Another thorny point is the relationship between Pheu Thai and strongman Gen Prayuth Chan-ocha who stands opposite Yingluck and Thaksin politically. If Yingluck and Thaksin rush to seize control of the army, the opposition will intensify.

Meanwhile Thaksin and Pheu Thai's core leaders are trying to salvage his sullied image about loyalty to the monarchy. If Ms Yingluck does what she promises to organise the 84th birthday celebration of His Majesty the King in a very grand manner, this may create conflicts within the UDD and Pheu Thai. Some leaders criticised Bhumjaithai as being spendthrift in organising HM the King's birthday celebrations in the past, saying the festivities wasted money.

Another issue that might be a time bomb is the insistence of UDD leaders not to compromise with the elite (amataya), which is not the position of the official Pheu Thai Party which wants to move forward on this issue. If Pheu Thai succeeds in pushing for political amnesty for all including army leaders who suppress the red shirts, it may incur the wrath of red shirt leaders who insist all along that those who killed the people must be punished.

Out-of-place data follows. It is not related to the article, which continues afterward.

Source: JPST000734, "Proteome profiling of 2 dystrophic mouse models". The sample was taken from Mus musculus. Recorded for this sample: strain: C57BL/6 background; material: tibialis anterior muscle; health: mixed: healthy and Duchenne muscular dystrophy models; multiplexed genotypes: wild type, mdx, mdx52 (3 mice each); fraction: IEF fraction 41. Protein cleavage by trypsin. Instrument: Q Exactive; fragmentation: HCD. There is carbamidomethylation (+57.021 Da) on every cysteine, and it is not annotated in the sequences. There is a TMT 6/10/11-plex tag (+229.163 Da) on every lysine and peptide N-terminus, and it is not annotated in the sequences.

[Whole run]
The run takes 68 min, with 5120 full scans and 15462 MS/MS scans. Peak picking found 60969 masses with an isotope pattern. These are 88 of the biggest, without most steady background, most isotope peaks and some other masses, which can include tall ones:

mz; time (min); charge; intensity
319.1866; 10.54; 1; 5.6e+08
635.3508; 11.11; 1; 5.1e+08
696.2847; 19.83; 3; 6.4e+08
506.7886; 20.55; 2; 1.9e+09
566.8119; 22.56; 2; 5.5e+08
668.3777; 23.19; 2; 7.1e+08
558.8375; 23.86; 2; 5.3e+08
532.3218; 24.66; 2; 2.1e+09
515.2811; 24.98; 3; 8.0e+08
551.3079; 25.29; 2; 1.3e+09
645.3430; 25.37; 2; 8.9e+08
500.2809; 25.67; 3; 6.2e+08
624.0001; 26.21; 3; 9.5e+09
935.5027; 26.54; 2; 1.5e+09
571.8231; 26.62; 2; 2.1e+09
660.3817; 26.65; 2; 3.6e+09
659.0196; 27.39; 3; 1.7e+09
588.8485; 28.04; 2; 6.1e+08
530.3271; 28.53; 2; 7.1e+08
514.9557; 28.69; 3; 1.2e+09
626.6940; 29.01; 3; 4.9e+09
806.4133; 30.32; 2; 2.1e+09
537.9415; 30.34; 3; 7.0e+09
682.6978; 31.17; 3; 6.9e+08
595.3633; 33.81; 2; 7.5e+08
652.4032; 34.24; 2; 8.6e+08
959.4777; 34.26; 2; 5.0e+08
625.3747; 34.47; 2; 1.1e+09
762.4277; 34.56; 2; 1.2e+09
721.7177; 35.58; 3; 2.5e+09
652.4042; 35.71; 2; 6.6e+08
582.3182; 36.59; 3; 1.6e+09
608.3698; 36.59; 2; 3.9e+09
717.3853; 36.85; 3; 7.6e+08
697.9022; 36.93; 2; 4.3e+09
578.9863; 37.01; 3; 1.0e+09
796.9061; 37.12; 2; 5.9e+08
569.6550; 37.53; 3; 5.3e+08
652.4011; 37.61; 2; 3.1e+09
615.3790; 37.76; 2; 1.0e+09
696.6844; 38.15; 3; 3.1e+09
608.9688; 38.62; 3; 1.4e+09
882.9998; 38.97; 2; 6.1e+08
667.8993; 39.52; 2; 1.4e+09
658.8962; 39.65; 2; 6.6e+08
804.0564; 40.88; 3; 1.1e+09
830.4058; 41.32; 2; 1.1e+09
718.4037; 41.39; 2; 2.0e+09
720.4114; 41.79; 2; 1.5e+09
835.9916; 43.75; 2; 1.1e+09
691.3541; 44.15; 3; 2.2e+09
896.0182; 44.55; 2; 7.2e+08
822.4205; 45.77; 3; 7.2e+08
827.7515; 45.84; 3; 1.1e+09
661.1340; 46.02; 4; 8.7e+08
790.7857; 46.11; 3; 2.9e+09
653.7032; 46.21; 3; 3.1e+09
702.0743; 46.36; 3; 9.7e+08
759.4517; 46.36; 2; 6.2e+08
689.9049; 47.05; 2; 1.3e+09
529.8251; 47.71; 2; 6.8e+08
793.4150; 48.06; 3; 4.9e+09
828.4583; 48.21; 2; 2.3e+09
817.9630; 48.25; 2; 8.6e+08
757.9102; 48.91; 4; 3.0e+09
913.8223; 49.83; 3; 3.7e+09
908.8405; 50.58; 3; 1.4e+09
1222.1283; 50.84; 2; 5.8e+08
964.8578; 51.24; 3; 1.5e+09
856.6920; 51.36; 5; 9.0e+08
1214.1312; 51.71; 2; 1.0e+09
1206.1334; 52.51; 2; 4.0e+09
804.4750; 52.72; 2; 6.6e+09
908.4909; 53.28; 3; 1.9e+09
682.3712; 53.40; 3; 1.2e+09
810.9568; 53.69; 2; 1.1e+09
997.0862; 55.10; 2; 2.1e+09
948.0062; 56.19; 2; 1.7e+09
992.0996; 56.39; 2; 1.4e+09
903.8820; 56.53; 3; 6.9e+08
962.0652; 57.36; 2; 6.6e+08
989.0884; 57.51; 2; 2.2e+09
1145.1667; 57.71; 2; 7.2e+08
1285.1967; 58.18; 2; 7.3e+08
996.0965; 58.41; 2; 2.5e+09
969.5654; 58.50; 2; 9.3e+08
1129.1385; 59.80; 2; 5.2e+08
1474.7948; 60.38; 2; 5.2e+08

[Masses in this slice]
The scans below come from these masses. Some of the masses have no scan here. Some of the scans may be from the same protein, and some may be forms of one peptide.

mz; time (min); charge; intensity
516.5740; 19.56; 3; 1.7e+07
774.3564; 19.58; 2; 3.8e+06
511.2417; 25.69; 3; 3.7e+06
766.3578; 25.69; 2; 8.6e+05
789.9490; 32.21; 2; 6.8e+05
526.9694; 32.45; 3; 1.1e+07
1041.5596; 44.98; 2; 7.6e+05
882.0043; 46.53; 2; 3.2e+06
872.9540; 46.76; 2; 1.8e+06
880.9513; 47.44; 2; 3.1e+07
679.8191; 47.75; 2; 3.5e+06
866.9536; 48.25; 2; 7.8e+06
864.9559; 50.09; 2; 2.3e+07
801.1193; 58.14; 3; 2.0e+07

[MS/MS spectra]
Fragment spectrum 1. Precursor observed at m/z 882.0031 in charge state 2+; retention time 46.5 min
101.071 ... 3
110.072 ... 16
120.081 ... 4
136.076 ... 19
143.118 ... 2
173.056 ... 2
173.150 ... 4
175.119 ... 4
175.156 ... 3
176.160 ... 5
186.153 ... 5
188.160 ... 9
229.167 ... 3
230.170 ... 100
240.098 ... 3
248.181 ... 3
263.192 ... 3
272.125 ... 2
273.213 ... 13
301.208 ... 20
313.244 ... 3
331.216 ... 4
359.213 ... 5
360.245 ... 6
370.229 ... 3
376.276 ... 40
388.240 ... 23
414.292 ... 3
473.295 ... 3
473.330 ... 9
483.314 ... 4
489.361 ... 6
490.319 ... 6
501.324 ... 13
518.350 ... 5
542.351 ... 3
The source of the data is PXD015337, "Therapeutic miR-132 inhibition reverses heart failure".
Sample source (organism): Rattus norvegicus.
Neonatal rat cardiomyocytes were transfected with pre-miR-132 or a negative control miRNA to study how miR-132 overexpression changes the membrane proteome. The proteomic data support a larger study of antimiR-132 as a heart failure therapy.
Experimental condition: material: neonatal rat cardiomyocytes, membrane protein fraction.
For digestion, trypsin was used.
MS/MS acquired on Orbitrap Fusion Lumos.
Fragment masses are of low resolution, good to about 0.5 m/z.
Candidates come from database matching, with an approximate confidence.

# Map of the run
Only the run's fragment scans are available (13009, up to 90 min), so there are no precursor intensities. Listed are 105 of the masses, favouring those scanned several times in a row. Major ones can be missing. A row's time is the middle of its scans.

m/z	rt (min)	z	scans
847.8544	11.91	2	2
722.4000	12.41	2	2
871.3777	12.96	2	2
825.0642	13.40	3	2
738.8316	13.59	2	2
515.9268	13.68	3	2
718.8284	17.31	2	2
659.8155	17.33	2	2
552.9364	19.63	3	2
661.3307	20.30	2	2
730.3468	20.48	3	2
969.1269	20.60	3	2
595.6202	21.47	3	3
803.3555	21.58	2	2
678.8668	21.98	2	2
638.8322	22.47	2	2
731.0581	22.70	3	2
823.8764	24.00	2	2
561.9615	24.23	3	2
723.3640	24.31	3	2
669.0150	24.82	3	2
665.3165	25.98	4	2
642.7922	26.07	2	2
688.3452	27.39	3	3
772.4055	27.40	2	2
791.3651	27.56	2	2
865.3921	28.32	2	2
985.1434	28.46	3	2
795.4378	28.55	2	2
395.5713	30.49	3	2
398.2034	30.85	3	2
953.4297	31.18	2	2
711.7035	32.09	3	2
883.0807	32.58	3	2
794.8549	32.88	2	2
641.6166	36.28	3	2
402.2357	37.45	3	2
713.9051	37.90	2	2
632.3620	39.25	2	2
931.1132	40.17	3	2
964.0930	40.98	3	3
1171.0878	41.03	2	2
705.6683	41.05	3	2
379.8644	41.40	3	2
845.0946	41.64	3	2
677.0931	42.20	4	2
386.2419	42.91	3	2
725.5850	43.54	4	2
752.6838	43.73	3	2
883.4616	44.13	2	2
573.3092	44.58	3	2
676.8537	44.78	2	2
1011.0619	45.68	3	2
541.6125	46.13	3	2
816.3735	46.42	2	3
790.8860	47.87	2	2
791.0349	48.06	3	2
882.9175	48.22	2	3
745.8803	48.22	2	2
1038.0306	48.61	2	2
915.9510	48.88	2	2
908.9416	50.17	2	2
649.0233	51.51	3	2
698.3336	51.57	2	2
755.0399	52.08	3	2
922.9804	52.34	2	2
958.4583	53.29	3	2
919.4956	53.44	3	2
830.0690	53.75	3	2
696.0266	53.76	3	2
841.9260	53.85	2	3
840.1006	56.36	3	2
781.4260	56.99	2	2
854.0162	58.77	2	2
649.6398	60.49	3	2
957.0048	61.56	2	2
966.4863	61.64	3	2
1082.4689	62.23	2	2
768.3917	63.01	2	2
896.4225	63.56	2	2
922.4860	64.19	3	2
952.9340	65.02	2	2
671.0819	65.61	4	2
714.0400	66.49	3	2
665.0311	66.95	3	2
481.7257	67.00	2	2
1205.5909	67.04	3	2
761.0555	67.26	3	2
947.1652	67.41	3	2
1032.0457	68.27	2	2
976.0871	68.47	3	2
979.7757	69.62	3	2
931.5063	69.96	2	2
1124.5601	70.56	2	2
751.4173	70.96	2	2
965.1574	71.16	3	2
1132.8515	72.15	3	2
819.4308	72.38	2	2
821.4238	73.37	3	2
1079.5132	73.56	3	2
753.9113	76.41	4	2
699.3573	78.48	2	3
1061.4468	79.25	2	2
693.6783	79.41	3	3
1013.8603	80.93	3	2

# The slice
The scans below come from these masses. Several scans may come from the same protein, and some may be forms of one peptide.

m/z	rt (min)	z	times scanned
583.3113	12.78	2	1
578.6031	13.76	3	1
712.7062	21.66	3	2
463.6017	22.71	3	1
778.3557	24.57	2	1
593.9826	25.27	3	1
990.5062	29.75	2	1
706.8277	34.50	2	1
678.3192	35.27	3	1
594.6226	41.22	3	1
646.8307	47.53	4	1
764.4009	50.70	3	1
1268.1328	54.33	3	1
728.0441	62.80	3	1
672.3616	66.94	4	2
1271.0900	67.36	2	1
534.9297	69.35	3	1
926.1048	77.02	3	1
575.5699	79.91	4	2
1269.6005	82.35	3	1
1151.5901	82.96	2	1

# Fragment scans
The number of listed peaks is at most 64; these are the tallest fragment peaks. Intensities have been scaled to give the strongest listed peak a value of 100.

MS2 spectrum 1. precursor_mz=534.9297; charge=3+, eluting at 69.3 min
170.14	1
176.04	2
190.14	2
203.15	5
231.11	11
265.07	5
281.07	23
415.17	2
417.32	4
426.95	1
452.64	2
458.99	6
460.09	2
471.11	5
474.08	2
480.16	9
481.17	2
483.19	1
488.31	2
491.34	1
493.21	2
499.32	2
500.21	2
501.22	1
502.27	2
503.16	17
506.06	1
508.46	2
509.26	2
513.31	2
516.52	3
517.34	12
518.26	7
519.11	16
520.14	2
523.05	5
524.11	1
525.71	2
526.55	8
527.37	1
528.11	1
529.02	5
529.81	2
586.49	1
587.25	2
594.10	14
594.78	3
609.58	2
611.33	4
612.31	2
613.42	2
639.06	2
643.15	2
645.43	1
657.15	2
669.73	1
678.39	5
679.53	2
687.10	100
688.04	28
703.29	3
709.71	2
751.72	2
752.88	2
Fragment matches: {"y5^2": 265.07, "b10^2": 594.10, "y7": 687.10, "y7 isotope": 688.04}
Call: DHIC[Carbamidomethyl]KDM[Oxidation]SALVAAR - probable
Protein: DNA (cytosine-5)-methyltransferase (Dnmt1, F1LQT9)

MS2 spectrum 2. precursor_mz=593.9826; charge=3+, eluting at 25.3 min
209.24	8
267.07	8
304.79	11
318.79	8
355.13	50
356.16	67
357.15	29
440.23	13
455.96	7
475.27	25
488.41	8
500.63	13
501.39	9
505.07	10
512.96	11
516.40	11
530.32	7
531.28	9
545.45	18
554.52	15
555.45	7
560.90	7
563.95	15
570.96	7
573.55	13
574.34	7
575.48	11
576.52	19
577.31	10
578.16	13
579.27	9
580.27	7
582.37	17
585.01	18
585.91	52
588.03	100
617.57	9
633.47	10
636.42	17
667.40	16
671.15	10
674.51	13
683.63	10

So Ms Yingluck's administration may not have a long honeymoon period, judging from conflicts within and outside Pheu Thai. This does not count how the new government implements several populist policies promised during the election campaign which likely will rattle the country's fiscal stability. If Pheu Thai fails to implement all of the promises, the party may not last long, come the next general election.

The first female prime minister of Thailand does not have it easy. She must be wary and tread carefully if she wants to survive the full term.

Time for an overhaul

The overwhelming victory of Pheu Thai gladdened the party's supporters while the defeat of the Democrat Party has saddened its loyalists, notes Thai Rath.

It is a new phenomenon that the victors are not ridiculing the losers in various social media, while the losers are not expressing so much anger and frustration. No one can guarantee such a tone of reconciliation can last forever.